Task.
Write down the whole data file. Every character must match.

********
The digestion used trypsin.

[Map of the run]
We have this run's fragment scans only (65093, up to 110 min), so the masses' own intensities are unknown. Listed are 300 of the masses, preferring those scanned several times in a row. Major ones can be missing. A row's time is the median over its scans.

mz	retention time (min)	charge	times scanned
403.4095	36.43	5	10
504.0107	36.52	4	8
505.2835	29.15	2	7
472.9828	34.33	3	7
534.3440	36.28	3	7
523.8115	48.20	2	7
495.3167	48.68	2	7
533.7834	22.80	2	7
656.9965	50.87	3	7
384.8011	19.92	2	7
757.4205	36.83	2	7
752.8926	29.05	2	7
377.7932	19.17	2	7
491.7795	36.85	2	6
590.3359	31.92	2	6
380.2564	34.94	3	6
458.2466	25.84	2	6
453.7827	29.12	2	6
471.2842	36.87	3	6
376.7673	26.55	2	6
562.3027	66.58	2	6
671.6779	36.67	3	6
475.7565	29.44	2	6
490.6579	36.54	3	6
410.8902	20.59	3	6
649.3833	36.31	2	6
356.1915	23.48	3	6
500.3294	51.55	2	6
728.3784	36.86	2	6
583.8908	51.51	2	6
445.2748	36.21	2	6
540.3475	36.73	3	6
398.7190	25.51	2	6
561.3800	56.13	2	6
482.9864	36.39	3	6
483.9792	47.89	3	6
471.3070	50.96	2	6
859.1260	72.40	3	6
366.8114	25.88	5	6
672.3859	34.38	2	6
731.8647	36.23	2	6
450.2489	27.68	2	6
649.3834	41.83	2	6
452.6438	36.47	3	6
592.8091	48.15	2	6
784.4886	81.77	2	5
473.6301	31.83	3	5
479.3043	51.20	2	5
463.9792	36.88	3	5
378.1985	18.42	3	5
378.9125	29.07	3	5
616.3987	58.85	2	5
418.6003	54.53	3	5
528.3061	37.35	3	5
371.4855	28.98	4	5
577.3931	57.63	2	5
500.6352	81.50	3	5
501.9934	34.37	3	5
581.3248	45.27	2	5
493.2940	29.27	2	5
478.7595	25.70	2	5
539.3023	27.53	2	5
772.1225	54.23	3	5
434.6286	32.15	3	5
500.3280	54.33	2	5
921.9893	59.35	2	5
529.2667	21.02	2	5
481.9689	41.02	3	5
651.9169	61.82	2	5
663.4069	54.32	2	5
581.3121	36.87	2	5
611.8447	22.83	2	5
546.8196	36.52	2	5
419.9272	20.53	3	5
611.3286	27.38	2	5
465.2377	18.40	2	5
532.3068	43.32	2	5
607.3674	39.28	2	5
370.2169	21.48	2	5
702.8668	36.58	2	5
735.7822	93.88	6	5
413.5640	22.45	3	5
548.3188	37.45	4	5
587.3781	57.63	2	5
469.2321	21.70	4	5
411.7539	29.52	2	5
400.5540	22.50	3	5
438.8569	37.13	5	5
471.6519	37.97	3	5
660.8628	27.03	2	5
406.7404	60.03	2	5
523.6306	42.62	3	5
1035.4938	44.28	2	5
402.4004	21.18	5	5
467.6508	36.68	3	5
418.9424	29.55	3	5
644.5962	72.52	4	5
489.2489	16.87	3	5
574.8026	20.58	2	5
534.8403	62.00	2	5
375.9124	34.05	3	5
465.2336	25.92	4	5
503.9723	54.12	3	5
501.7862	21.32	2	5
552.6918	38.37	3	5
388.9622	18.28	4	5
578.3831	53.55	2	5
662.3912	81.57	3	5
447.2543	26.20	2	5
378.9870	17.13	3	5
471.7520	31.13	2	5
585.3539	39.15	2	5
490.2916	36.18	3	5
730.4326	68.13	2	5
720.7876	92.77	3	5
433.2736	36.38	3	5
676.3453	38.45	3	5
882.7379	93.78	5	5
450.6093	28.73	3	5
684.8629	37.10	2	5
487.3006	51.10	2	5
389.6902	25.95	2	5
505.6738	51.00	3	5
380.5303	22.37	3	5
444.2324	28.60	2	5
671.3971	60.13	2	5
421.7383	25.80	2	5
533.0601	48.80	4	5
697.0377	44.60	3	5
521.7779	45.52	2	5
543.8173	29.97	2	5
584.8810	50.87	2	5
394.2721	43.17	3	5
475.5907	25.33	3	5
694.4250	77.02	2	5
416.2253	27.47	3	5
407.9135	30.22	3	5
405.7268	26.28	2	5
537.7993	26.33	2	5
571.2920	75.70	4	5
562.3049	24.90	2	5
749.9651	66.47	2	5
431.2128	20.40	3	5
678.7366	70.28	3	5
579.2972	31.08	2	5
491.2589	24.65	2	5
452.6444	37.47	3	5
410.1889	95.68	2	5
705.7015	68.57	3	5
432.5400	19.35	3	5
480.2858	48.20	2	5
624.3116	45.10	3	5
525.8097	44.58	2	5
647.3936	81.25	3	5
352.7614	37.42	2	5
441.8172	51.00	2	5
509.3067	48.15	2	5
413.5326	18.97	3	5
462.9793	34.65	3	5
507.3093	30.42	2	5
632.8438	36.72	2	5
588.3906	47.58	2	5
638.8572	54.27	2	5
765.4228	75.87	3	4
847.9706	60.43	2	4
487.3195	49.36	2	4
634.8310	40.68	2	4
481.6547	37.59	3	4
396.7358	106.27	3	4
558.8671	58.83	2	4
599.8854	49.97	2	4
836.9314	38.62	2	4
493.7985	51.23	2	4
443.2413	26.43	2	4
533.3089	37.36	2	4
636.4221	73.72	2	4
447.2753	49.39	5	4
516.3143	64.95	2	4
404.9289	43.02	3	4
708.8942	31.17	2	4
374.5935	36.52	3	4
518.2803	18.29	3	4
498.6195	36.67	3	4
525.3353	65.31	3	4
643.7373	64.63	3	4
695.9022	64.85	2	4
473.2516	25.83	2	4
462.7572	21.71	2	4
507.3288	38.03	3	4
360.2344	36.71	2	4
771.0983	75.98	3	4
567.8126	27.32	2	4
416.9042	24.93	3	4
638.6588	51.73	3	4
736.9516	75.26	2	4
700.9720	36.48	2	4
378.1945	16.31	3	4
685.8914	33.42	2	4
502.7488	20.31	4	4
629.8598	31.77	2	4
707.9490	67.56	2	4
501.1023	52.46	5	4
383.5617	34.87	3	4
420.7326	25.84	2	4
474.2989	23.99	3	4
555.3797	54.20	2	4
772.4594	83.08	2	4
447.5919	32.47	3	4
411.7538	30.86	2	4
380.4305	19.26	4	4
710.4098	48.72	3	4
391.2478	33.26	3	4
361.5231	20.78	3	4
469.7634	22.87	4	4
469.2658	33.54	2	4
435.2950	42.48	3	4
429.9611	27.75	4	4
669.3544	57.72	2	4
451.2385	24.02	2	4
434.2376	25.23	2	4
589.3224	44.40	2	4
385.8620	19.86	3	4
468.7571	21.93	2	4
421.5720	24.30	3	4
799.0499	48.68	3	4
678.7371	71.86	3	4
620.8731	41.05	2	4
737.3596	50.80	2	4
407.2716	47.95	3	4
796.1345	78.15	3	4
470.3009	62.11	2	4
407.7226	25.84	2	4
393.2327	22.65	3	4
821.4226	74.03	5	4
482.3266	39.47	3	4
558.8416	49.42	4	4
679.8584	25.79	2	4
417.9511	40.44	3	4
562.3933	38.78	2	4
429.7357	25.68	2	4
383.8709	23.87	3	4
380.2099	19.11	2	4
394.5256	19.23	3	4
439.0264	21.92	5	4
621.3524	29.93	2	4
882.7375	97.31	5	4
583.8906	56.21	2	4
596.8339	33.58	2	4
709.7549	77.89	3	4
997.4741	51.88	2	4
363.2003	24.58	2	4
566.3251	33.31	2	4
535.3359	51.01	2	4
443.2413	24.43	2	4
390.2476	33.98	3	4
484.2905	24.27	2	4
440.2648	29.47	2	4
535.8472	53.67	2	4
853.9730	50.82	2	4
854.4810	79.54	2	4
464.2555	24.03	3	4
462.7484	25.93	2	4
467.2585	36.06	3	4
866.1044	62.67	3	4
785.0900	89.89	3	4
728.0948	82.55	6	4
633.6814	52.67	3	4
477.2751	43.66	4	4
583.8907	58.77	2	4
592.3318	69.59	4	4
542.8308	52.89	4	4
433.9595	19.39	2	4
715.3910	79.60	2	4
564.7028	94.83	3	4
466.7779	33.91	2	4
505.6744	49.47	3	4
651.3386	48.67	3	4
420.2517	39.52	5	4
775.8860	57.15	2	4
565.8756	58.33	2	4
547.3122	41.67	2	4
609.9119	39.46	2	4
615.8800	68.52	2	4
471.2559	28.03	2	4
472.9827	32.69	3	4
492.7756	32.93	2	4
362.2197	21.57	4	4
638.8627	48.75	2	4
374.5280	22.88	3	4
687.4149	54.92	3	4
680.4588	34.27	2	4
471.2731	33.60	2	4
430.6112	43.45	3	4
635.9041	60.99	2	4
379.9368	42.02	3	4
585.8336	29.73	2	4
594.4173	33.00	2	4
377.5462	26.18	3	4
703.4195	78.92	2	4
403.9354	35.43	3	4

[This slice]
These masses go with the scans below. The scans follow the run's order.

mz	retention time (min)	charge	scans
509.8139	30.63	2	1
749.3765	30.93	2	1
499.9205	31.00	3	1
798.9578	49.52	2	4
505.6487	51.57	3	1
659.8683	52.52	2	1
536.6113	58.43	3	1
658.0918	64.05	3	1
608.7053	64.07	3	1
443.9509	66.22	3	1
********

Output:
The digestion used trypsin.

[Map of the run]
We have this run's fragment scans only (65093, up to 110 min), so the masses' own intensities are unknown. Listed are 300 of the masses, preferring those scanned several times in a row. Major ones can be missing. A row's time is the median over its scans.

mz	retention time (min)	charge	times scanned
403.4095	36.43	5	10
504.0107	36.52	4	8
505.2835	29.15	2	7
472.9828	34.33	3	7
534.3440	36.28	3	7
523.8115	48.20	2	7
495.3167	48.68	2	7
533.7834	22.80	2	7
656.9965	50.87	3	7
384.8011	19.92	2	7
757.4205	36.83	2	7
752.8926	29.05	2	7
377.7932	19.17	2	7
491.7795	36.85	2	6
590.3359	31.92	2	6
380.2564	34.94	3	6
458.2466	25.84	2	6
453.7827	29.12	2	6
471.2842	36.87	3	6
376.7673	26.55	2	6
562.3027	66.58	2	6
671.6779	36.67	3	6
475.7565	29.44	2	6
490.6579	36.54	3	6
410.8902	20.59	3	6
649.3833	36.31	2	6
356.1915	23.48	3	6
500.3294	51.55	2	6
728.3784	36.86	2	6
583.8908	51.51	2	6
445.2748	36.21	2	6
540.3475	36.73	3	6
398.7190	25.51	2	6
561.3800	56.13	2	6
482.9864	36.39	3	6
483.9792	47.89	3	6
471.3070	50.96	2	6
859.1260	72.40	3	6
366.8114	25.88	5	6
672.3859	34.38	2	6
731.8647	36.23	2	6
450.2489	27.68	2	6
649.3834	41.83	2	6
452.6438	36.47	3	6
592.8091	48.15	2	6
784.4886	81.77	2	5
473.6301	31.83	3	5
479.3043	51.20	2	5
463.9792	36.88	3	5
378.1985	18.42	3	5
378.9125	29.07	3	5
616.3987	58.85	2	5
418.6003	54.53	3	5
528.3061	37.35	3	5
371.4855	28.98	4	5
577.3931	57.63	2	5
500.6352	81.50	3	5
501.9934	34.37	3	5
581.3248	45.27	2	5
493.2940	29.27	2	5
478.7595	25.70	2	5
539.3023	27.53	2	5
772.1225	54.23	3	5
434.6286	32.15	3	5
500.3280	54.33	2	5
921.9893	59.35	2	5
529.2667	21.02	2	5
481.9689	41.02	3	5
651.9169	61.82	2	5
663.4069	54.32	2	5
581.3121	36.87	2	5
611.8447	22.83	2	5
546.8196	36.52	2	5
419.9272	20.53	3	5
611.3286	27.38	2	5
465.2377	18.40	2	5
532.3068	43.32	2	5
607.3674	39.28	2	5
370.2169	21.48	2	5
702.8668	36.58	2	5
735.7822	93.88	6	5
413.5640	22.45	3	5
548.3188	37.45	4	5
587.3781	57.63	2	5
469.2321	21.70	4	5
411.7539	29.52	2	5
400.5540	22.50	3	5
438.8569	37.13	5	5
471.6519	37.97	3	5
660.8628	27.03	2	5
406.7404	60.03	2	5
523.6306	42.62	3	5
1035.4938	44.28	2	5
402.4004	21.18	5	5
467.6508	36.68	3	5
418.9424	29.55	3	5
644.5962	72.52	4	5
489.2489	16.87	3	5
574.8026	20.58	2	5
534.8403	62.00	2	5
375.9124	34.05	3	5
465.2336	25.92	4	5
503.9723	54.12	3	5
501.7862	21.32	2	5
552.6918	38.37	3	5
388.9622	18.28	4	5
578.3831	53.55	2	5
662.3912	81.57	3	5
447.2543	26.20	2	5
378.9870	17.13	3	5
471.7520	31.13	2	5
585.3539	39.15	2	5
490.2916	36.18	3	5
730.4326	68.13	2	5
720.7876	92.77	3	5
433.2736	36.38	3	5
676.3453	38.45	3	5
882.7379	93.78	5	5
450.6093	28.73	3	5
684.8629	37.10	2	5
487.3006	51.10	2	5
389.6902	25.95	2	5
505.6738	51.00	3	5
380.5303	22.37	3	5
444.2324	28.60	2	5
671.3971	60.13	2	5
421.7383	25.80	2	5
533.0601	48.80	4	5
697.0377	44.60	3	5
521.7779	45.52	2	5
543.8173	29.97	2	5
584.8810	50.87	2	5
394.2721	43.17	3	5
475.5907	25.33	3	5
694.4250	77.02	2	5
416.2253	27.47	3	5
407.9135	30.22	3	5
405.7268	26.28	2	5
537.7993	26.33	2	5
571.2920	75.70	4	5
562.3049	24.90	2	5
749.9651	66.47	2	5
431.2128	20.40	3	5
678.7366	70.28	3	5
579.2972	31.08	2	5
491.2589	24.65	2	5
452.6444	37.47	3	5
410.1889	95.68	2	5
705.7015	68.57	3	5
432.5400	19.35	3	5
480.2858	48.20	2	5
624.3116	45.10	3	5
525.8097	44.58	2	5
647.3936	81.25	3	5
352.7614	37.42	2	5
441.8172	51.00	2	5
509.3067	48.15	2	5
413.5326	18.97	3	5
462.9793	34.65	3	5
507.3093	30.42	2	5
632.8438	36.72	2	5
588.3906	47.58	2	5
638.8572	54.27	2	5
765.4228	75.87	3	4
847.9706	60.43	2	4
487.3195	49.36	2	4
634.8310	40.68	2	4
481.6547	37.59	3	4
396.7358	106.27	3	4
558.8671	58.83	2	4
599.8854	49.97	2	4
836.9314	38.62	2	4
493.7985	51.23	2	4
443.2413	26.43	2	4
533.3089	37.36	2	4
636.4221	73.72	2	4
447.2753	49.39	5	4
516.3143	64.95	2	4
404.9289	43.02	3	4
708.8942	31.17	2	4
374.5935	36.52	3	4
518.2803	18.29	3	4
498.6195	36.67	3	4
525.3353	65.31	3	4
643.7373	64.63	3	4
695.9022	64.85	2	4
473.2516	25.83	2	4
462.7572	21.71	2	4
507.3288	38.03	3	4
360.2344	36.71	2	4
771.0983	75.98	3	4
567.8126	27.32	2	4
416.9042	24.93	3	4
638.6588	51.73	3	4
736.9516	75.26	2	4
700.9720	36.48	2	4
378.1945	16.31	3	4
685.8914	33.42	2	4
502.7488	20.31	4	4
629.8598	31.77	2	4
707.9490	67.56	2	4
501.1023	52.46	5	4
383.5617	34.87	3	4
420.7326	25.84	2	4
474.2989	23.99	3	4
555.3797	54.20	2	4
772.4594	83.08	2	4
447.5919	32.47	3	4
411.7538	30.86	2	4
380.4305	19.26	4	4
710.4098	48.72	3	4
391.2478	33.26	3	4
361.5231	20.78	3	4
469.7634	22.87	4	4
469.2658	33.54	2	4
435.2950	42.48	3	4
429.9611	27.75	4	4
669.3544	57.72	2	4
451.2385	24.02	2	4
434.2376	25.23	2	4
589.3224	44.40	2	4
385.8620	19.86	3	4
468.7571	21.93	2	4
421.5720	24.30	3	4
799.0499	48.68	3	4
678.7371	71.86	3	4
620.8731	41.05	2	4
737.3596	50.80	2	4
407.2716	47.95	3	4
796.1345	78.15	3	4
470.3009	62.11	2	4
407.7226	25.84	2	4
393.2327	22.65	3	4
821.4226	74.03	5	4
482.3266	39.47	3	4
558.8416	49.42	4	4
679.8584	25.79	2	4
417.9511	40.44	3	4
562.3933	38.78	2	4
429.7357	25.68	2	4
383.8709	23.87	3	4
380.2099	19.11	2	4
394.5256	19.23	3	4
439.0264	21.92	5	4
621.3524	29.93	2	4
882.7375	97.31	5	4
583.8906	56.21	2	4
596.8339	33.58	2	4
709.7549	77.89	3	4
997.4741	51.88	2	4
363.2003	24.58	2	4
566.3251	33.31	2	4
535.3359	51.01	2	4
443.2413	24.43	2	4
390.2476	33.98	3	4
484.2905	24.27	2	4
440.2648	29.47	2	4
535.8472	53.67	2	4
853.9730	50.82	2	4
854.4810	79.54	2	4
464.2555	24.03	3	4
462.7484	25.93	2	4
467.2585	36.06	3	4
866.1044	62.67	3	4
785.0900	89.89	3	4
728.0948	82.55	6	4
633.6814	52.67	3	4
477.2751	43.66	4	4
583.8907	58.77	2	4
592.3318	69.59	4	4
542.8308	52.89	4	4
433.9595	19.39	2	4
715.3910	79.60	2	4
564.7028	94.83	3	4
466.7779	33.91	2	4
505.6744	49.47	3	4
651.3386	48.67	3	4
420.2517	39.52	5	4
775.8860	57.15	2	4
565.8756	58.33	2	4
547.3122	41.67	2	4
609.9119	39.46	2	4
615.8800	68.52	2	4
471.2559	28.03	2	4
472.9827	32.69	3	4
492.7756	32.93	2	4
362.2197	21.57	4	4
638.8627	48.75	2	4
374.5280	22.88	3	4
687.4149	54.92	3	4
680.4588	34.27	2	4
471.2731	33.60	2	4
430.6112	43.45	3	4
635.9041	60.99	2	4
379.9368	42.02	3	4
585.8336	29.73	2	4
594.4173	33.00	2	4
377.5462	26.18	3	4
703.4195	78.92	2	4
403.9354	35.43	3	4

[This slice]
These masses go with the scans below. The scans follow the run's order.

mz	retention time (min)	charge	scans
509.8139	30.63	2	1
749.3765	30.93	2	1
499.9205	31.00	3	1
798.9578	49.52	2	4
505.6487	51.57	3	1
659.8683	52.52	2	1
536.6113	58.43	3	1
658.0918	64.05	3	1
608.7053	64.07	3	1
443.9509	66.22	3	1